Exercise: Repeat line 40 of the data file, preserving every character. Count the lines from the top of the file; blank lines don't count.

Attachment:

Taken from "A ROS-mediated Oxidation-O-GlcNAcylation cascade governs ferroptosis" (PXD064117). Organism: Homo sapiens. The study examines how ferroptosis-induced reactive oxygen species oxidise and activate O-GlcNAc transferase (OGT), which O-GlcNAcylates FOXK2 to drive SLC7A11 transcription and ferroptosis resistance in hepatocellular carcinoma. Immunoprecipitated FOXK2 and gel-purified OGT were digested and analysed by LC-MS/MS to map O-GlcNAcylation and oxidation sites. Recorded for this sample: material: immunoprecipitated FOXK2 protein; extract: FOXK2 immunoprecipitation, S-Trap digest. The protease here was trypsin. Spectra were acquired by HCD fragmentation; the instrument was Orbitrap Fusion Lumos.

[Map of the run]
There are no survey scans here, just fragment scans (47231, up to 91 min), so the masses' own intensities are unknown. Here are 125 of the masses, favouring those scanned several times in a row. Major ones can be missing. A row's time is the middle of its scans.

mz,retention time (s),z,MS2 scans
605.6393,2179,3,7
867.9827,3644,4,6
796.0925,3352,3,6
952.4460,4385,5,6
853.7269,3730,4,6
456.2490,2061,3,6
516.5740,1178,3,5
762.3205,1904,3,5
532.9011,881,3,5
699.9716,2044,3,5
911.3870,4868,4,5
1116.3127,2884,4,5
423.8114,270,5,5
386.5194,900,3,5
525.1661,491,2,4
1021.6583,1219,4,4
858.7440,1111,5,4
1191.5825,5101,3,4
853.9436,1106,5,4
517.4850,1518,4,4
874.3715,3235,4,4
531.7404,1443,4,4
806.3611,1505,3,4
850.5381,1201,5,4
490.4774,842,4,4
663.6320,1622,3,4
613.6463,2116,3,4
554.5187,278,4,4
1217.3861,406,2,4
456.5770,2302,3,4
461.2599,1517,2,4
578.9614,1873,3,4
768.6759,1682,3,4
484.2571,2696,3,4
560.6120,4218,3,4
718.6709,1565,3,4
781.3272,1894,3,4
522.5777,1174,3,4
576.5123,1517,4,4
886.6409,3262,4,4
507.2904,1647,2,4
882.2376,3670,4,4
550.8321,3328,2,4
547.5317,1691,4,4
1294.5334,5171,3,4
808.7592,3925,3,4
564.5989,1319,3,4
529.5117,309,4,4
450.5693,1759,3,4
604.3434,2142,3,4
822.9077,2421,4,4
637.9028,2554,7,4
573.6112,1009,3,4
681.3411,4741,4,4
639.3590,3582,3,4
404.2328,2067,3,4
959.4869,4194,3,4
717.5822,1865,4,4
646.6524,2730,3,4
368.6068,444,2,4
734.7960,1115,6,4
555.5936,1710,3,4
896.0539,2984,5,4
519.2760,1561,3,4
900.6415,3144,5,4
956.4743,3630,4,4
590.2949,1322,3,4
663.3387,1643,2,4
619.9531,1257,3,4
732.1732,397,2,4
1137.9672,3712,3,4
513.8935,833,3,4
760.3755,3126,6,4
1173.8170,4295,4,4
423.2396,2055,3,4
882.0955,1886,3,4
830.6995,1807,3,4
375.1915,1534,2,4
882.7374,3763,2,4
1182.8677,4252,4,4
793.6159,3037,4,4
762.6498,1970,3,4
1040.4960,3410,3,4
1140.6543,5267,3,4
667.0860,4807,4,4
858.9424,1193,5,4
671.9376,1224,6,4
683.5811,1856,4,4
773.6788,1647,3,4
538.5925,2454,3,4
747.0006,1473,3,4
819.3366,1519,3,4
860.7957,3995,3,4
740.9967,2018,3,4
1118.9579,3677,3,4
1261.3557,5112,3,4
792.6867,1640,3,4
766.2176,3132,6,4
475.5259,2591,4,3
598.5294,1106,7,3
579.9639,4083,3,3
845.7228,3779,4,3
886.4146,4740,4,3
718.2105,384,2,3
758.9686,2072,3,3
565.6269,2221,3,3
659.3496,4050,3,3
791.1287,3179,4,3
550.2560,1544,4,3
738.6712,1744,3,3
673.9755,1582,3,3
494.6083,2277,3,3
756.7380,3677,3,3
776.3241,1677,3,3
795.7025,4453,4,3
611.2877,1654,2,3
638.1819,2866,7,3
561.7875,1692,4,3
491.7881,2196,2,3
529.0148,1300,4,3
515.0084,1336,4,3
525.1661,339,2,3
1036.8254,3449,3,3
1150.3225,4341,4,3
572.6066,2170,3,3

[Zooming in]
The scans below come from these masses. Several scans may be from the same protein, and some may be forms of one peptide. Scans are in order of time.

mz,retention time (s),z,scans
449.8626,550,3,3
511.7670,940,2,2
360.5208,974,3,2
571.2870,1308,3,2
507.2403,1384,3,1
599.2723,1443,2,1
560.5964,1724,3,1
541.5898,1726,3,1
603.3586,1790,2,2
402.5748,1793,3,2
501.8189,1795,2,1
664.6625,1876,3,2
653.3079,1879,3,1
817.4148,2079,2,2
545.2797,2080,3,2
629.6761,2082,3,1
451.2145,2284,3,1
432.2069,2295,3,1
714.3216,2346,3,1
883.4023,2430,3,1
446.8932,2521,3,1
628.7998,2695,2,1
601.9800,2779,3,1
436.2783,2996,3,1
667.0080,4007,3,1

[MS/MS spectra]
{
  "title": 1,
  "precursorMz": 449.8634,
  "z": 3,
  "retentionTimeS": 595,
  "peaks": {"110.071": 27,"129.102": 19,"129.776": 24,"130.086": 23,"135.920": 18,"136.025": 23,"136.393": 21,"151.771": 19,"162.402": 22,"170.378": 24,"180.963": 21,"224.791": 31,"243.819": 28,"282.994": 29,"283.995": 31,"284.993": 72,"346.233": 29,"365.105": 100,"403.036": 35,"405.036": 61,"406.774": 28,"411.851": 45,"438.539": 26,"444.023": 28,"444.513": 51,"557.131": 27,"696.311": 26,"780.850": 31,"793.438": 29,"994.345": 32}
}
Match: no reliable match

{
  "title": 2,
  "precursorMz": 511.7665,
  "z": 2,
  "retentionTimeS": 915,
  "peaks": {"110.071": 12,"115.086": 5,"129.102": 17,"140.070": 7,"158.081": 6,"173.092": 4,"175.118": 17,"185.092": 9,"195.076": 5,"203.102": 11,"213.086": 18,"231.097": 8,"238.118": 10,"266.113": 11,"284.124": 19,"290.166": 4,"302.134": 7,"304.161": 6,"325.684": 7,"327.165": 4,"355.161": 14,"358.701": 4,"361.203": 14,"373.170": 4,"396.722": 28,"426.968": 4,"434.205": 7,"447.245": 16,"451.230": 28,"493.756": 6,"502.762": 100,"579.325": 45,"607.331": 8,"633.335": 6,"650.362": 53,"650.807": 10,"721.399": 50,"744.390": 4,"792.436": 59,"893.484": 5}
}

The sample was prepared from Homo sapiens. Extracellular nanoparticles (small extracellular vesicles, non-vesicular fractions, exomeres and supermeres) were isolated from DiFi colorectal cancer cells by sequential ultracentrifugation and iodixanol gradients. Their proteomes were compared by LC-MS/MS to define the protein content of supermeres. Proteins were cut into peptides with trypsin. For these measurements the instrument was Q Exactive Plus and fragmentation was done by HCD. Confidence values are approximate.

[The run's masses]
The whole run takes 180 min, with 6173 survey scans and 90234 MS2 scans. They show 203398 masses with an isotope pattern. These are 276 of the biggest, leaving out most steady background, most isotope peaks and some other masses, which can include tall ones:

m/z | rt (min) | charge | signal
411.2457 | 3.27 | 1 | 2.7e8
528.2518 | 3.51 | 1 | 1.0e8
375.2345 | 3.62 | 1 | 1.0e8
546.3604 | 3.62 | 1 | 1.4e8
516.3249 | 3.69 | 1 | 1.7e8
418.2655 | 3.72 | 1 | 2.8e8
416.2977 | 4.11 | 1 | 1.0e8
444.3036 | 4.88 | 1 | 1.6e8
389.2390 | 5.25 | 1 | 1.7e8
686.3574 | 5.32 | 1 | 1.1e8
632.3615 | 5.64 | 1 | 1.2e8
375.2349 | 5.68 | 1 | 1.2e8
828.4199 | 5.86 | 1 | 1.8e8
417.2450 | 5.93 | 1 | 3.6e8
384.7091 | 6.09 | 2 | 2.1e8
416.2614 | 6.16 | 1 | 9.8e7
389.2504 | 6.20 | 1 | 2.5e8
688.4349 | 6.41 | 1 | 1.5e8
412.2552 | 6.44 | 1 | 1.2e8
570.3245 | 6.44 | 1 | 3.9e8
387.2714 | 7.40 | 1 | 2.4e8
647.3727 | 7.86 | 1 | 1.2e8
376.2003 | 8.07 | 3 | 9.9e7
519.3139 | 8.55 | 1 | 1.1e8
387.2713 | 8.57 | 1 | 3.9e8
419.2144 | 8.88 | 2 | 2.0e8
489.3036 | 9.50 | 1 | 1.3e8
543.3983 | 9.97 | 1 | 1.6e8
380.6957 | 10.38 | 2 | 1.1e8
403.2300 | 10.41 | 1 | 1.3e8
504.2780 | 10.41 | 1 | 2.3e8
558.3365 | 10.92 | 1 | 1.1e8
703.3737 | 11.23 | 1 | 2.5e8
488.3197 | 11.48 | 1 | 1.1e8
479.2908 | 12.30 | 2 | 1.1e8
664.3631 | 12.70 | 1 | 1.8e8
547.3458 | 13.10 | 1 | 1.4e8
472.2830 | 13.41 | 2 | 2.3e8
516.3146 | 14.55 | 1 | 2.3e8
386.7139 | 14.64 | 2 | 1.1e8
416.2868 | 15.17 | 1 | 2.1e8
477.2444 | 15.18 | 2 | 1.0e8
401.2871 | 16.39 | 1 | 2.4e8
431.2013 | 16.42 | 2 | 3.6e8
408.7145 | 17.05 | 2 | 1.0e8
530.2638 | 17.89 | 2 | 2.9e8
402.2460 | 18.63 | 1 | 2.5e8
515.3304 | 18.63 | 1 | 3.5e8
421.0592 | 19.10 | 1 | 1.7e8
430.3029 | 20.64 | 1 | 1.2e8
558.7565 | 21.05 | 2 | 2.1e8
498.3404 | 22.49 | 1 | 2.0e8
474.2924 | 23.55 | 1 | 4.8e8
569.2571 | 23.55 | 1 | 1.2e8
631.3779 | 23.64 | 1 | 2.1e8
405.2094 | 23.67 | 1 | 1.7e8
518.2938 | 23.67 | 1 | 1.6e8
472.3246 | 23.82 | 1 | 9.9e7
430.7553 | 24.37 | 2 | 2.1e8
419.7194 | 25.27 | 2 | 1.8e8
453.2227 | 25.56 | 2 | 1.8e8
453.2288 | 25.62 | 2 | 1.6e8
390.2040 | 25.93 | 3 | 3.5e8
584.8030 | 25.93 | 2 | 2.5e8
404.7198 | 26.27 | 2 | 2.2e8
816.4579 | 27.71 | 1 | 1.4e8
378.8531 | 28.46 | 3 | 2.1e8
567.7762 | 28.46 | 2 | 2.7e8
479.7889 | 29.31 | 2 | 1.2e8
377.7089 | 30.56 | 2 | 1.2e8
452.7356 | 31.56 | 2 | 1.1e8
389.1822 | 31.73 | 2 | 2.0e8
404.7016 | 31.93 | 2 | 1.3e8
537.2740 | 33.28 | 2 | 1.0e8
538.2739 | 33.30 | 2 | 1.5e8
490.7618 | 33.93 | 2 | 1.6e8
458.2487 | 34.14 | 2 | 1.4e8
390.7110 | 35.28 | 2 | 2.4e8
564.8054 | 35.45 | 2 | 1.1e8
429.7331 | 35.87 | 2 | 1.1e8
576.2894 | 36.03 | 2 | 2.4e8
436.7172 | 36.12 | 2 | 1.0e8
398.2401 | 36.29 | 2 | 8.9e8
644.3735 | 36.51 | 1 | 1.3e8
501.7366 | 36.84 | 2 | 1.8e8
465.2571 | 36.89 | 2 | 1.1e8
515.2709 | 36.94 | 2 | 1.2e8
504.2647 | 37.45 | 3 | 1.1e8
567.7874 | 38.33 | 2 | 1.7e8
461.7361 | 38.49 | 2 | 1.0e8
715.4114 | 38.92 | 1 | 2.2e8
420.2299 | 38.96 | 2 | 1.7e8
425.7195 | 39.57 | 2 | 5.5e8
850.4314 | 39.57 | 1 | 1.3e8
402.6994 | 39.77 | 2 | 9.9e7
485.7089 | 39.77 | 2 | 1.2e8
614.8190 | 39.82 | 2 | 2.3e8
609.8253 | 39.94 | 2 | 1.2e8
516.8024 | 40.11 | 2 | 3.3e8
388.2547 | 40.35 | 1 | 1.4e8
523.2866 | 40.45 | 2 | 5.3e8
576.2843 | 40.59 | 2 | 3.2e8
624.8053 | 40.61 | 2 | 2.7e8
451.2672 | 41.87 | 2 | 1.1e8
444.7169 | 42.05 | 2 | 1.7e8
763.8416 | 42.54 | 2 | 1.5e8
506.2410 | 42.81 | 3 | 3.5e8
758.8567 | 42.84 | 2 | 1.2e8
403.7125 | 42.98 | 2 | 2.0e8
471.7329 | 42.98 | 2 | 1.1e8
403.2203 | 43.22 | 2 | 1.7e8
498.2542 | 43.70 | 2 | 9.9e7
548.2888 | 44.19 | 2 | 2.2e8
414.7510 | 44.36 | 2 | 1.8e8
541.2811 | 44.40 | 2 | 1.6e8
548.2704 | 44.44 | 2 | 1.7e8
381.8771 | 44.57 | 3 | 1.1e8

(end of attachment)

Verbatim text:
718.6709,1565,3,4